It appeared to be a young, immature owl and possibly a female based on the dark barring on the wings and chest. So what is all the fuss about? “Besides being a beautiful bird, it is also quite rare in this part of the state .... In fact, it has been reported that it has been 60 years since the last snowy owl was seen in Decatur County.”
So how long will this owl stay in Greensburg? Good question that only time will tell. Once an owl finds a suitable wintering area, it will generally stay there until it is time to return north to the breeding grounds. In fact, snowies often defend their winter territories fiercely and have been known to return to the same area year after year. “So if you haven’t had a chance to get out and see this regal, long distant migrant, don’t delay. It may be decades before we are fortunate enough to have another one of these snow birds call Greensburg home for the winter.”
Fox stresses, “When viewing or photographing, please remember that these birds should not be approached too closely. Snowy owls are large and can be enjoyed and photographed from a safe distance. Many of these birds are probably food-stressed and need to hunt to maintain their strength. Close approach by birders or photographers could make this much harder for them. Many of these birds are also young and immature and still learning how to hunt effectively. Please view these owls from a safe distance and help others to understand how to act appropriately.”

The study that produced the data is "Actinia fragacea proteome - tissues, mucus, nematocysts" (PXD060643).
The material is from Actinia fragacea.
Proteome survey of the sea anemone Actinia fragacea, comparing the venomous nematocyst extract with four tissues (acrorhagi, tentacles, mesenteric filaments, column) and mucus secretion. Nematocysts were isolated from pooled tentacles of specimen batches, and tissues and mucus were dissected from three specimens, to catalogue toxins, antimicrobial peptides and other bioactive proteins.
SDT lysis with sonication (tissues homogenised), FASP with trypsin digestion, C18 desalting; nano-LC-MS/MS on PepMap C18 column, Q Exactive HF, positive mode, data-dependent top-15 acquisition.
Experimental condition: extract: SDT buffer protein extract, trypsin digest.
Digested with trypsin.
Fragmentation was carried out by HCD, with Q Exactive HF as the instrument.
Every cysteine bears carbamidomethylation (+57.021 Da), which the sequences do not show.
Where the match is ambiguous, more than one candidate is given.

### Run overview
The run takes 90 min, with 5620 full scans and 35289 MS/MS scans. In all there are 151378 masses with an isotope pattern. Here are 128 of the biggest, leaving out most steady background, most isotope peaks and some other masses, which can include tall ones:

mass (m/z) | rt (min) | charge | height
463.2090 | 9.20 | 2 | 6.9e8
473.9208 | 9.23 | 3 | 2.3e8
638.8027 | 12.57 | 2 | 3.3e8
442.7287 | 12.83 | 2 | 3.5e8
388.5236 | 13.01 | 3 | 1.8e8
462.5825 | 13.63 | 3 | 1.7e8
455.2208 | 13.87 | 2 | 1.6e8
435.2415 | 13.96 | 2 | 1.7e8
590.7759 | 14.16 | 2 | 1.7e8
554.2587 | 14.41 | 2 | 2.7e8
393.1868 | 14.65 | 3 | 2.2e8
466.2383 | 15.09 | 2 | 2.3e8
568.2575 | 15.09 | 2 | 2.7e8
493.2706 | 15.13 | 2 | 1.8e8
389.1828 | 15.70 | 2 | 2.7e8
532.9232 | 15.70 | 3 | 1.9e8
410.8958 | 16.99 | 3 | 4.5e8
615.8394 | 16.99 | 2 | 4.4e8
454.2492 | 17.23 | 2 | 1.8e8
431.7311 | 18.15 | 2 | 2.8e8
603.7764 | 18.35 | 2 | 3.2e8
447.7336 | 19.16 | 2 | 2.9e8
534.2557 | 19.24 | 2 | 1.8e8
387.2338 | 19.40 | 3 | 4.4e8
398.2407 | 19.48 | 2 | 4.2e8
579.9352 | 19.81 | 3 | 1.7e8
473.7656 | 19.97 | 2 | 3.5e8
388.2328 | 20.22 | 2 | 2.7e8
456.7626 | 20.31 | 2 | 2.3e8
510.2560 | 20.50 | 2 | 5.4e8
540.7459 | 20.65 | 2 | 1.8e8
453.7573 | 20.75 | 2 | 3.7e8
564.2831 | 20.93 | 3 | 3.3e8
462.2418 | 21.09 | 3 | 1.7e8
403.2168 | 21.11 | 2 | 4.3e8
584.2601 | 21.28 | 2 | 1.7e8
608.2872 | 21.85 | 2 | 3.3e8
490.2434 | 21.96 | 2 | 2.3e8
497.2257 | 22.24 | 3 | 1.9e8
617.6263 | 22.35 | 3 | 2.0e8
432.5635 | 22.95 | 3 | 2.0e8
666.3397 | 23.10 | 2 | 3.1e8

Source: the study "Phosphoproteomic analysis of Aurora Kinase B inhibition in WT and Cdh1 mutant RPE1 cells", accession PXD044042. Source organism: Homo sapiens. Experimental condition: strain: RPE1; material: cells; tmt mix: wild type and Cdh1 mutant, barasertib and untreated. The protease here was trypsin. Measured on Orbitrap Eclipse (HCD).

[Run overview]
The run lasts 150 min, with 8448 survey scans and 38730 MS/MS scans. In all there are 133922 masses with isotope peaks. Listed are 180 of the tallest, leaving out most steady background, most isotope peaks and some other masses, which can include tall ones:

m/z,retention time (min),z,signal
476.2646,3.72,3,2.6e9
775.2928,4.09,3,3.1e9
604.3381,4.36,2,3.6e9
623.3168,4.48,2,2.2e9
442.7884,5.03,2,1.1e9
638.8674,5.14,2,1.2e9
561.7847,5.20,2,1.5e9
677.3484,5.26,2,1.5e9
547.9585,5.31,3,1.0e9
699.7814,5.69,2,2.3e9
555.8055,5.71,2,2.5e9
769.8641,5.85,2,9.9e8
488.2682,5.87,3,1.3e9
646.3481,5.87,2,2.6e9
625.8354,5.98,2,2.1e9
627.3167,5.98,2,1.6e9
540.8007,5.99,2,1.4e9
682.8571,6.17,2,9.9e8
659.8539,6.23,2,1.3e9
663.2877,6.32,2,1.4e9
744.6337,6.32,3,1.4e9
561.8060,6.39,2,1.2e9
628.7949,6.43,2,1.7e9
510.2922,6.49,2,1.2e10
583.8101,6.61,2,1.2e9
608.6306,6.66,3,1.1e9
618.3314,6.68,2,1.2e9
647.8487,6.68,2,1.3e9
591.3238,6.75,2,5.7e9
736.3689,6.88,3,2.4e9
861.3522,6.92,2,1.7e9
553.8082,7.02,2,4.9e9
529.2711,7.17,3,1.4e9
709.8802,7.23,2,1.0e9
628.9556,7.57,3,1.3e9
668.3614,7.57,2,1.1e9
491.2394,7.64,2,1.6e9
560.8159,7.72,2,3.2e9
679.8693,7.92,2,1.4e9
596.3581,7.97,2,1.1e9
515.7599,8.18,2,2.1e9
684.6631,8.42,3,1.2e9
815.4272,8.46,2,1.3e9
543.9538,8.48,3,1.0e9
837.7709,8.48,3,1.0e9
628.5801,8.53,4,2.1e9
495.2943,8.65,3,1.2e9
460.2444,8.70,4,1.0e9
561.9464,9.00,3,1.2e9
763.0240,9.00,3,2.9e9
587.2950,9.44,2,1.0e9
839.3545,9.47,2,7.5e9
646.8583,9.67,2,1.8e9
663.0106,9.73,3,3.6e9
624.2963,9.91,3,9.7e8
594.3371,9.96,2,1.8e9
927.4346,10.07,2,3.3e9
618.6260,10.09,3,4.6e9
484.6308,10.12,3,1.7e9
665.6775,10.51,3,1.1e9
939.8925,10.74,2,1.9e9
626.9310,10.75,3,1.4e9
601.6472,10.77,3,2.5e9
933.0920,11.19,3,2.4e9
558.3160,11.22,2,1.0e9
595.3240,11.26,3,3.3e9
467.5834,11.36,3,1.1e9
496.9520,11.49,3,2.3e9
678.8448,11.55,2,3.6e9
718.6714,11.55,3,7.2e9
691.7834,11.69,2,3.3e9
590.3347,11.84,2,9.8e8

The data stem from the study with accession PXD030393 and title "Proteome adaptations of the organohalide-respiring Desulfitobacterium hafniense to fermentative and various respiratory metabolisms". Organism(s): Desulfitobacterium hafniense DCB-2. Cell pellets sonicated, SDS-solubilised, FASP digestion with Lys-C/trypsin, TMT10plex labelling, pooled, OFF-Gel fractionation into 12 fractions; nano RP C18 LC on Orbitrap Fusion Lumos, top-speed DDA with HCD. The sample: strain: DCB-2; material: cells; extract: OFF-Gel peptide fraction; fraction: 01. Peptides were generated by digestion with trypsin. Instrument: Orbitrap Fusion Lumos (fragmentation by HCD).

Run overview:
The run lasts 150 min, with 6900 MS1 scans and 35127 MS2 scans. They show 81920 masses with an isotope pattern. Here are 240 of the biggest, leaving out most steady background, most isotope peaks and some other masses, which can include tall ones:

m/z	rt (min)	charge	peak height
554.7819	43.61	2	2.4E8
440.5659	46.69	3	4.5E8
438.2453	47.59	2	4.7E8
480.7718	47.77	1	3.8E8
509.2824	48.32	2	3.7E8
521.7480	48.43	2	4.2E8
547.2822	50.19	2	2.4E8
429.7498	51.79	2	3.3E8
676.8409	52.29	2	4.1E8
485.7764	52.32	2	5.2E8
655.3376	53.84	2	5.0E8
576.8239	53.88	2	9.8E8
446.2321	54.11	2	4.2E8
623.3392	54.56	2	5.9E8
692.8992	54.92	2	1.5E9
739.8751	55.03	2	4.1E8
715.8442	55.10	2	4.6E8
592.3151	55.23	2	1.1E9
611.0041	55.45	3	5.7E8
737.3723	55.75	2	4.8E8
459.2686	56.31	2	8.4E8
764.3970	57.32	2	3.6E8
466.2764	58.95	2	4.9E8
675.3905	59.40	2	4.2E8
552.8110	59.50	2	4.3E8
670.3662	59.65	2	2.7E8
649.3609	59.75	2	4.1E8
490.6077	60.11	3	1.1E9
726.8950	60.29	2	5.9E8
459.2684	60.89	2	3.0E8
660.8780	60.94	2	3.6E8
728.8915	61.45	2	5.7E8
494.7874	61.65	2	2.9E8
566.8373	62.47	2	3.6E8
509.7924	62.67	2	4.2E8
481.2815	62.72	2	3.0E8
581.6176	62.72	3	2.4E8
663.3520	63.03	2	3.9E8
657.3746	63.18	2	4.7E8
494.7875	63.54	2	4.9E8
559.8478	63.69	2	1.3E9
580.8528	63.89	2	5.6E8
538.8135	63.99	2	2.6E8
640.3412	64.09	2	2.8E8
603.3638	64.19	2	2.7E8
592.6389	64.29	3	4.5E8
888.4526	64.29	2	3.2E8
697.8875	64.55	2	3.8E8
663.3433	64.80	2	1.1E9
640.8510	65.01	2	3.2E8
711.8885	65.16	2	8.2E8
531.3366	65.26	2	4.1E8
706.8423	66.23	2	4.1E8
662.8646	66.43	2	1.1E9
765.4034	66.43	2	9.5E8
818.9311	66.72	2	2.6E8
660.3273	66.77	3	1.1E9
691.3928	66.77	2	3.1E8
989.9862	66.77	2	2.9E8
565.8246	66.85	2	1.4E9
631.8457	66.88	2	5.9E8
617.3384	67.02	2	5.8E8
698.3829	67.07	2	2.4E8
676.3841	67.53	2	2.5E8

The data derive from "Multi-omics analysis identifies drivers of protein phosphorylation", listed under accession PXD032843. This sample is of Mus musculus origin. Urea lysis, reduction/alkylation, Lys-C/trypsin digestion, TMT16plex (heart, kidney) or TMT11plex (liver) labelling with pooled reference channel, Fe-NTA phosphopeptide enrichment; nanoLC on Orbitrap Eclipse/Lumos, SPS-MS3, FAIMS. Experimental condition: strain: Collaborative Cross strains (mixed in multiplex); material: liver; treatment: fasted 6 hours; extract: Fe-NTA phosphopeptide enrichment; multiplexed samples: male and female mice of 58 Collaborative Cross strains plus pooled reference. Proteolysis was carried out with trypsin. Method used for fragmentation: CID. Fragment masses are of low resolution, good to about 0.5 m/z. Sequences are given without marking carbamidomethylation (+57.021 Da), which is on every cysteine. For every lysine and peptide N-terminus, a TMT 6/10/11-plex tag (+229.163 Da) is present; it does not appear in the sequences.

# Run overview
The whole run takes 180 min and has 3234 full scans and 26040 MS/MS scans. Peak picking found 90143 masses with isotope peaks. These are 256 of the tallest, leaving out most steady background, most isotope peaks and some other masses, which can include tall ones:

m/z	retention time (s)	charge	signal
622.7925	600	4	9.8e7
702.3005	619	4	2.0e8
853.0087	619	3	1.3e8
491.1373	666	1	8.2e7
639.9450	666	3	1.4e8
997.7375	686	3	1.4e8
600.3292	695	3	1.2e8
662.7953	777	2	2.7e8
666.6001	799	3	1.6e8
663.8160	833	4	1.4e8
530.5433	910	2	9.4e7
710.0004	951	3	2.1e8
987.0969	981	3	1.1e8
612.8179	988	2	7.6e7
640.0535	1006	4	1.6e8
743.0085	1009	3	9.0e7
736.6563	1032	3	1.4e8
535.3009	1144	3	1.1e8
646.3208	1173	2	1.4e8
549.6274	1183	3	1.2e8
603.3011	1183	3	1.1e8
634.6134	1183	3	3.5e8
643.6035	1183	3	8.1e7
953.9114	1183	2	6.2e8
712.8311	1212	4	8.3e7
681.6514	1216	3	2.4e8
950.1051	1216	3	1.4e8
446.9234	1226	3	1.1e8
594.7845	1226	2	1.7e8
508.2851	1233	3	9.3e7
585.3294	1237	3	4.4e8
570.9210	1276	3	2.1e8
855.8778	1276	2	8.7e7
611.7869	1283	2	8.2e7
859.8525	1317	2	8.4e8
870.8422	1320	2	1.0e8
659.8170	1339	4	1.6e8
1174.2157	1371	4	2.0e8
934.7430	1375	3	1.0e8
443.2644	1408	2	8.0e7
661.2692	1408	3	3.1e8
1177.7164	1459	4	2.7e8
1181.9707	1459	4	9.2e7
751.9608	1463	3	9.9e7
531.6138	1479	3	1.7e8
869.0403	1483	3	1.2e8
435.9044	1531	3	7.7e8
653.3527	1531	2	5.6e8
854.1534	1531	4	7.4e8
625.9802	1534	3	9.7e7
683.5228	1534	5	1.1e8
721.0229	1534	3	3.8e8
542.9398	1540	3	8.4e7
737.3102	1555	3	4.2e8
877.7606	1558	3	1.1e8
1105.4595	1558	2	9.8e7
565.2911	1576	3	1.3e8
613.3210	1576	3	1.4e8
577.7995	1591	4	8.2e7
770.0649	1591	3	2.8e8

This majestic owl is one of the few birds that can even get nonbirders to come out and brave the elements for a look. It is the largest of the North American owls, weighing about 4 pounds and having a wingspan of about 4 to 5 feet. Unlike most owls, they are diurnal, which means they may be seen hunting at all hours of the day, either in the Arctic during the continuous daylight or on their wintering grounds.